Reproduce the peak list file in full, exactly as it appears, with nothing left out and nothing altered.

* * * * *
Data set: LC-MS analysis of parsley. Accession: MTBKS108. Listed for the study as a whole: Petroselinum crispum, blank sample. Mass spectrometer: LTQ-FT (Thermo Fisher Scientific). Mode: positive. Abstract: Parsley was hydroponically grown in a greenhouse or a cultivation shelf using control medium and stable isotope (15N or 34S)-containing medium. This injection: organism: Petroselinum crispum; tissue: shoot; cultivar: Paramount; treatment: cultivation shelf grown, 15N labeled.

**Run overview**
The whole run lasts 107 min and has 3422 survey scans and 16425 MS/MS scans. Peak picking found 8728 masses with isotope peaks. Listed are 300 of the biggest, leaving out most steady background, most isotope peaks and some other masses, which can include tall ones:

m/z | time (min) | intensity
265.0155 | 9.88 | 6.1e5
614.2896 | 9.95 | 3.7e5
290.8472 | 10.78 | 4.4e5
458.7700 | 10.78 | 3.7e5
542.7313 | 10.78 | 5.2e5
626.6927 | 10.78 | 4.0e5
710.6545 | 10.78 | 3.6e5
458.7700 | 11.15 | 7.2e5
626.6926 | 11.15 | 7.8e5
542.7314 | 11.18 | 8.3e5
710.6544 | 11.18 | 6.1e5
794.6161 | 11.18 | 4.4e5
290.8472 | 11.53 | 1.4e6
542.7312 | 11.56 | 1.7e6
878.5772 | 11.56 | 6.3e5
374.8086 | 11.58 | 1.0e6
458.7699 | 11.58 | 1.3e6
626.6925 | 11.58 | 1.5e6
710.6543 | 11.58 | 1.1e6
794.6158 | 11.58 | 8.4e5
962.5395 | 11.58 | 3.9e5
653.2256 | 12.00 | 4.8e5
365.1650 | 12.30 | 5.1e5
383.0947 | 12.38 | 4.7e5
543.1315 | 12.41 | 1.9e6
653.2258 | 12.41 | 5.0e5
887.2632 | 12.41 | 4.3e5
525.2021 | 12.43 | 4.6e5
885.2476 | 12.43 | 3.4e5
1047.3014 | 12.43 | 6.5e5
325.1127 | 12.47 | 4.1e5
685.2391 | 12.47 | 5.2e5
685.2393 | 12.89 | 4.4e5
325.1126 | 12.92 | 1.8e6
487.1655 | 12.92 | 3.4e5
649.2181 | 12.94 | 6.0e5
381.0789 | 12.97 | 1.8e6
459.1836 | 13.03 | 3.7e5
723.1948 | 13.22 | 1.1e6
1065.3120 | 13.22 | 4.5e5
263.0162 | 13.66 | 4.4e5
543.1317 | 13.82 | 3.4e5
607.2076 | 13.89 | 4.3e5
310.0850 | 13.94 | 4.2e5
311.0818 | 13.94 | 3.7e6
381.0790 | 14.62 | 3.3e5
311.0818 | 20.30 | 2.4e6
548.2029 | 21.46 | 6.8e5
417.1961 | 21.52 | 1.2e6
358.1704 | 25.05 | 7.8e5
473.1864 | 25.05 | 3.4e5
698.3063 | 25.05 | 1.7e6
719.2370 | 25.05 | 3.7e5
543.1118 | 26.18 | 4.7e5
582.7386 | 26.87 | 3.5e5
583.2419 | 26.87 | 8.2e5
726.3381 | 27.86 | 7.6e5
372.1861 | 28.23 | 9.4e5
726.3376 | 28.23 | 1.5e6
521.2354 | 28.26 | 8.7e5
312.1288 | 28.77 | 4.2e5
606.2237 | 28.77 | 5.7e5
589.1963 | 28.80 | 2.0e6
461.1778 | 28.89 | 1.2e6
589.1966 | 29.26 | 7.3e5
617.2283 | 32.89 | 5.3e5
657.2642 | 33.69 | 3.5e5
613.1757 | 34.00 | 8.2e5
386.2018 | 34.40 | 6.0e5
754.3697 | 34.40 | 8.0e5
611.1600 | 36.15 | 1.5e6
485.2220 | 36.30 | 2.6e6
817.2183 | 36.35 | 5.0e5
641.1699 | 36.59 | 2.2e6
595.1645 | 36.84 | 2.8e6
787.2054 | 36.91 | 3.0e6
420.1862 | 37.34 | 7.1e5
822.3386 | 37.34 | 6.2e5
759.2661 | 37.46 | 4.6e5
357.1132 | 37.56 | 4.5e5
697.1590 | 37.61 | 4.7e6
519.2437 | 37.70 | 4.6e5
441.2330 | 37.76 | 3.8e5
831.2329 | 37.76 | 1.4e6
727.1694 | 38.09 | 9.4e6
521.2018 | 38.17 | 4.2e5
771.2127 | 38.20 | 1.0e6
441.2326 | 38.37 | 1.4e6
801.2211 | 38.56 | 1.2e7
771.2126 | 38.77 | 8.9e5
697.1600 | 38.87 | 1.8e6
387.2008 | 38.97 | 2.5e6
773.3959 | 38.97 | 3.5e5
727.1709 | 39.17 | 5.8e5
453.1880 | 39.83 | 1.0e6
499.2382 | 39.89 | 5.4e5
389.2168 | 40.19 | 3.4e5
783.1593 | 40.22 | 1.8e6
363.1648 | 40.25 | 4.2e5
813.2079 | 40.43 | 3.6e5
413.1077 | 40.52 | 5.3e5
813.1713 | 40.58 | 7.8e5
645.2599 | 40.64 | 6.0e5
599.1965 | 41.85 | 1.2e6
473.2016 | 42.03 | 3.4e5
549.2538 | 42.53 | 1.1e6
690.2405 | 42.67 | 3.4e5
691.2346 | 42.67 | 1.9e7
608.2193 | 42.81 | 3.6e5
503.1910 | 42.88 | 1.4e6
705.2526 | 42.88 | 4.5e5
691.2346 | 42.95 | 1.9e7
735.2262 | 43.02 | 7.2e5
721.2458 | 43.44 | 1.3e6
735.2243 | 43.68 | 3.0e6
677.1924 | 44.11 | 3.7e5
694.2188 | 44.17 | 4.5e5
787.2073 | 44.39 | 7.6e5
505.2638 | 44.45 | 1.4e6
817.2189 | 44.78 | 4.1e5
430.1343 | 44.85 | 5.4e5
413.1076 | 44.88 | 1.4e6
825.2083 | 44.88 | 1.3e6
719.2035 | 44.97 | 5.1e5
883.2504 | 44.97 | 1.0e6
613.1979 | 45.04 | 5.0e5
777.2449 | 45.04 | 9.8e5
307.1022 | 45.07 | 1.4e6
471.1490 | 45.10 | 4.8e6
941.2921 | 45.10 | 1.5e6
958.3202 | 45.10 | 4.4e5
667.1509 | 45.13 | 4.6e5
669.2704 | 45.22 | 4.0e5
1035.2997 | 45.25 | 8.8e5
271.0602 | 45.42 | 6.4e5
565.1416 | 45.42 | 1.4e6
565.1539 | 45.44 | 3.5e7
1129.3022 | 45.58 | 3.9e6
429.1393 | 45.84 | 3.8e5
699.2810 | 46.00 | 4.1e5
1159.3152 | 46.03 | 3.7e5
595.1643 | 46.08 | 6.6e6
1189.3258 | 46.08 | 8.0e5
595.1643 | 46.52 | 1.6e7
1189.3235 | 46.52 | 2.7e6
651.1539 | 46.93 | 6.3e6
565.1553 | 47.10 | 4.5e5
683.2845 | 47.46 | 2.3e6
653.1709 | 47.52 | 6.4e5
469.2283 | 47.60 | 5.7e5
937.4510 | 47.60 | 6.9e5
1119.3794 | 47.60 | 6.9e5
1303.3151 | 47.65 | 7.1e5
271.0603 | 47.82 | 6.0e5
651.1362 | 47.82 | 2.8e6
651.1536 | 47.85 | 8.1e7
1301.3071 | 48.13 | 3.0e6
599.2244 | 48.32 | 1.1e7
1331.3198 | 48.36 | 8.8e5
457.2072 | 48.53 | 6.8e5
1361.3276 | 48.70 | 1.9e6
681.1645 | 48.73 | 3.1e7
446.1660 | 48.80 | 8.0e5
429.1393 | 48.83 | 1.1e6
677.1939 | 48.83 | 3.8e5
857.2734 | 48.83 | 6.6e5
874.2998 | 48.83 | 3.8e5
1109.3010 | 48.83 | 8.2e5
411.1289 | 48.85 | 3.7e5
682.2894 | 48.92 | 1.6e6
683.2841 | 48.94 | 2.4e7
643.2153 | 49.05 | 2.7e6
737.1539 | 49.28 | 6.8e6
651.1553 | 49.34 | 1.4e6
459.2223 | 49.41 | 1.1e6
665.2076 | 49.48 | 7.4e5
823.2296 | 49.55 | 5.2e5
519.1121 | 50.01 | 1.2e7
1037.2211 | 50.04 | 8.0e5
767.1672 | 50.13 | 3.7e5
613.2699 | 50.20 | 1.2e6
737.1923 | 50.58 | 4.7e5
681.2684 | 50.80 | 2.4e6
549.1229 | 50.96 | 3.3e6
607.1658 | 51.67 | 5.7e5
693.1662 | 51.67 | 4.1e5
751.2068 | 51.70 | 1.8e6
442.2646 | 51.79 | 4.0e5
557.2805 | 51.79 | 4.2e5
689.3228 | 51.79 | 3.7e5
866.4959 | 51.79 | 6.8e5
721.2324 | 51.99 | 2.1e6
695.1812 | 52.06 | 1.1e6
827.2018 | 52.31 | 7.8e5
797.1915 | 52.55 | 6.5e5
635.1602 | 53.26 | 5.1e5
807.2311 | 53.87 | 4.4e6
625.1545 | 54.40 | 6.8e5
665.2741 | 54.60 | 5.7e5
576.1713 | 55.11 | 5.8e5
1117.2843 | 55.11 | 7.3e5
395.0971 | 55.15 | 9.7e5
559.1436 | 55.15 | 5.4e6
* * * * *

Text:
Data set: LC-MS analysis of parsley. Accession: MTBKS108. Listed for the study as a whole: Petroselinum crispum, blank sample. Mass spectrometer: LTQ-FT (Thermo Fisher Scientific). Mode: positive. Abstract: Parsley was hydroponically grown in a greenhouse or a cultivation shelf using control medium and stable isotope (15N or 34S)-containing medium. This injection: organism: Petroselinum crispum; tissue: shoot; cultivar: Paramount; treatment: cultivation shelf grown, 15N labeled.

**Run overview**
The whole run lasts 107 min and has 3422 survey scans and 16425 MS/MS scans. Peak picking found 8728 masses with isotope peaks. Listed are 300 of the biggest, leaving out most steady background, most isotope peaks and some other masses, which can include tall ones:

m/z | time (min) | intensity
265.0155 | 9.88 | 6.1e5
614.2896 | 9.95 | 3.7e5
290.8472 | 10.78 | 4.4e5
458.7700 | 10.78 | 3.7e5
542.7313 | 10.78 | 5.2e5
626.6927 | 10.78 | 4.0e5
710.6545 | 10.78 | 3.6e5
458.7700 | 11.15 | 7.2e5
626.6926 | 11.15 | 7.8e5
542.7314 | 11.18 | 8.3e5
710.6544 | 11.18 | 6.1e5
794.6161 | 11.18 | 4.4e5
290.8472 | 11.53 | 1.4e6
542.7312 | 11.56 | 1.7e6
878.5772 | 11.56 | 6.3e5
374.8086 | 11.58 | 1.0e6
458.7699 | 11.58 | 1.3e6
626.6925 | 11.58 | 1.5e6
710.6543 | 11.58 | 1.1e6
794.6158 | 11.58 | 8.4e5
962.5395 | 11.58 | 3.9e5
653.2256 | 12.00 | 4.8e5
365.1650 | 12.30 | 5.1e5
383.0947 | 12.38 | 4.7e5
543.1315 | 12.41 | 1.9e6
653.2258 | 12.41 | 5.0e5
887.2632 | 12.41 | 4.3e5
525.2021 | 12.43 | 4.6e5
885.2476 | 12.43 | 3.4e5
1047.3014 | 12.43 | 6.5e5
325.1127 | 12.47 | 4.1e5
685.2391 | 12.47 | 5.2e5
685.2393 | 12.89 | 4.4e5
325.1126 | 12.92 | 1.8e6
487.1655 | 12.92 | 3.4e5
649.2181 | 12.94 | 6.0e5
381.0789 | 12.97 | 1.8e6
459.1836 | 13.03 | 3.7e5
723.1948 | 13.22 | 1.1e6
1065.3120 | 13.22 | 4.5e5
263.0162 | 13.66 | 4.4e5
543.1317 | 13.82 | 3.4e5
607.2076 | 13.89 | 4.3e5
310.0850 | 13.94 | 4.2e5
311.0818 | 13.94 | 3.7e6
381.0790 | 14.62 | 3.3e5
311.0818 | 20.30 | 2.4e6
548.2029 | 21.46 | 6.8e5
417.1961 | 21.52 | 1.2e6
358.1704 | 25.05 | 7.8e5
473.1864 | 25.05 | 3.4e5
698.3063 | 25.05 | 1.7e6
719.2370 | 25.05 | 3.7e5
543.1118 | 26.18 | 4.7e5
582.7386 | 26.87 | 3.5e5
583.2419 | 26.87 | 8.2e5
726.3381 | 27.86 | 7.6e5
372.1861 | 28.23 | 9.4e5
726.3376 | 28.23 | 1.5e6
521.2354 | 28.26 | 8.7e5
312.1288 | 28.77 | 4.2e5
606.2237 | 28.77 | 5.7e5
589.1963 | 28.80 | 2.0e6
461.1778 | 28.89 | 1.2e6
589.1966 | 29.26 | 7.3e5
617.2283 | 32.89 | 5.3e5
657.2642 | 33.69 | 3.5e5
613.1757 | 34.00 | 8.2e5
386.2018 | 34.40 | 6.0e5
754.3697 | 34.40 | 8.0e5
611.1600 | 36.15 | 1.5e6
485.2220 | 36.30 | 2.6e6
817.2183 | 36.35 | 5.0e5
641.1699 | 36.59 | 2.2e6
595.1645 | 36.84 | 2.8e6
787.2054 | 36.91 | 3.0e6
420.1862 | 37.34 | 7.1e5
822.3386 | 37.34 | 6.2e5
759.2661 | 37.46 | 4.6e5
357.1132 | 37.56 | 4.5e5
697.1590 | 37.61 | 4.7e6
519.2437 | 37.70 | 4.6e5
441.2330 | 37.76 | 3.8e5
831.2329 | 37.76 | 1.4e6
727.1694 | 38.09 | 9.4e6
521.2018 | 38.17 | 4.2e5
771.2127 | 38.20 | 1.0e6
441.2326 | 38.37 | 1.4e6
801.2211 | 38.56 | 1.2e7
771.2126 | 38.77 | 8.9e5
697.1600 | 38.87 | 1.8e6
387.2008 | 38.97 | 2.5e6
773.3959 | 38.97 | 3.5e5
727.1709 | 39.17 | 5.8e5
453.1880 | 39.83 | 1.0e6
499.2382 | 39.89 | 5.4e5
389.2168 | 40.19 | 3.4e5
783.1593 | 40.22 | 1.8e6
363.1648 | 40.25 | 4.2e5
813.2079 | 40.43 | 3.6e5
413.1077 | 40.52 | 5.3e5
813.1713 | 40.58 | 7.8e5
645.2599 | 40.64 | 6.0e5
599.1965 | 41.85 | 1.2e6
473.2016 | 42.03 | 3.4e5
549.2538 | 42.53 | 1.1e6
690.2405 | 42.67 | 3.4e5
691.2346 | 42.67 | 1.9e7
608.2193 | 42.81 | 3.6e5
503.1910 | 42.88 | 1.4e6
705.2526 | 42.88 | 4.5e5
691.2346 | 42.95 | 1.9e7
735.2262 | 43.02 | 7.2e5
721.2458 | 43.44 | 1.3e6
735.2243 | 43.68 | 3.0e6
677.1924 | 44.11 | 3.7e5
694.2188 | 44.17 | 4.5e5
787.2073 | 44.39 | 7.6e5
505.2638 | 44.45 | 1.4e6
817.2189 | 44.78 | 4.1e5
430.1343 | 44.85 | 5.4e5
413.1076 | 44.88 | 1.4e6
825.2083 | 44.88 | 1.3e6
719.2035 | 44.97 | 5.1e5
883.2504 | 44.97 | 1.0e6
613.1979 | 45.04 | 5.0e5
777.2449 | 45.04 | 9.8e5
307.1022 | 45.07 | 1.4e6
471.1490 | 45.10 | 4.8e6
941.2921 | 45.10 | 1.5e6
958.3202 | 45.10 | 4.4e5
667.1509 | 45.13 | 4.6e5
669.2704 | 45.22 | 4.0e5
1035.2997 | 45.25 | 8.8e5
271.0602 | 45.42 | 6.4e5
565.1416 | 45.42 | 1.4e6
565.1539 | 45.44 | 3.5e7
1129.3022 | 45.58 | 3.9e6
429.1393 | 45.84 | 3.8e5
699.2810 | 46.00 | 4.1e5
1159.3152 | 46.03 | 3.7e5
595.1643 | 46.08 | 6.6e6
1189.3258 | 46.08 | 8.0e5
595.1643 | 46.52 | 1.6e7
1189.3235 | 46.52 | 2.7e6
651.1539 | 46.93 | 6.3e6
565.1553 | 47.10 | 4.5e5
683.2845 | 47.46 | 2.3e6
653.1709 | 47.52 | 6.4e5
469.2283 | 47.60 | 5.7e5
937.4510 | 47.60 | 6.9e5
1119.3794 | 47.60 | 6.9e5
1303.3151 | 47.65 | 7.1e5
271.0603 | 47.82 | 6.0e5
651.1362 | 47.82 | 2.8e6
651.1536 | 47.85 | 8.1e7
1301.3071 | 48.13 | 3.0e6
599.2244 | 48.32 | 1.1e7
1331.3198 | 48.36 | 8.8e5
457.2072 | 48.53 | 6.8e5
1361.3276 | 48.70 | 1.9e6
681.1645 | 48.73 | 3.1e7
446.1660 | 48.80 | 8.0e5
429.1393 | 48.83 | 1.1e6
677.1939 | 48.83 | 3.8e5
857.2734 | 48.83 | 6.6e5
874.2998 | 48.83 | 3.8e5
1109.3010 | 48.83 | 8.2e5
411.1289 | 48.85 | 3.7e5
682.2894 | 48.92 | 1.6e6
683.2841 | 48.94 | 2.4e7
643.2153 | 49.05 | 2.7e6
737.1539 | 49.28 | 6.8e6
651.1553 | 49.34 | 1.4e6
459.2223 | 49.41 | 1.1e6
665.2076 | 49.48 | 7.4e5
823.2296 | 49.55 | 5.2e5
519.1121 | 50.01 | 1.2e7
1037.2211 | 50.04 | 8.0e5
767.1672 | 50.13 | 3.7e5
613.2699 | 50.20 | 1.2e6
737.1923 | 50.58 | 4.7e5
681.2684 | 50.80 | 2.4e6
549.1229 | 50.96 | 3.3e6
607.1658 | 51.67 | 5.7e5
693.1662 | 51.67 | 4.1e5
751.2068 | 51.70 | 1.8e6
442.2646 | 51.79 | 4.0e5
557.2805 | 51.79 | 4.2e5
689.3228 | 51.79 | 3.7e5
866.4959 | 51.79 | 6.8e5
721.2324 | 51.99 | 2.1e6
695.1812 | 52.06 | 1.1e6
827.2018 | 52.31 | 7.8e5
797.1915 | 52.55 | 6.5e5
635.1602 | 53.26 | 5.1e5
807.2311 | 53.87 | 4.4e6
625.1545 | 54.40 | 6.8e5
665.2741 | 54.60 | 5.7e5
576.1713 | 55.11 | 5.8e5
1117.2843 | 55.11 | 7.3e5
395.0971 | 55.15 | 9.7e5
559.1436 | 55.15 | 5.4e6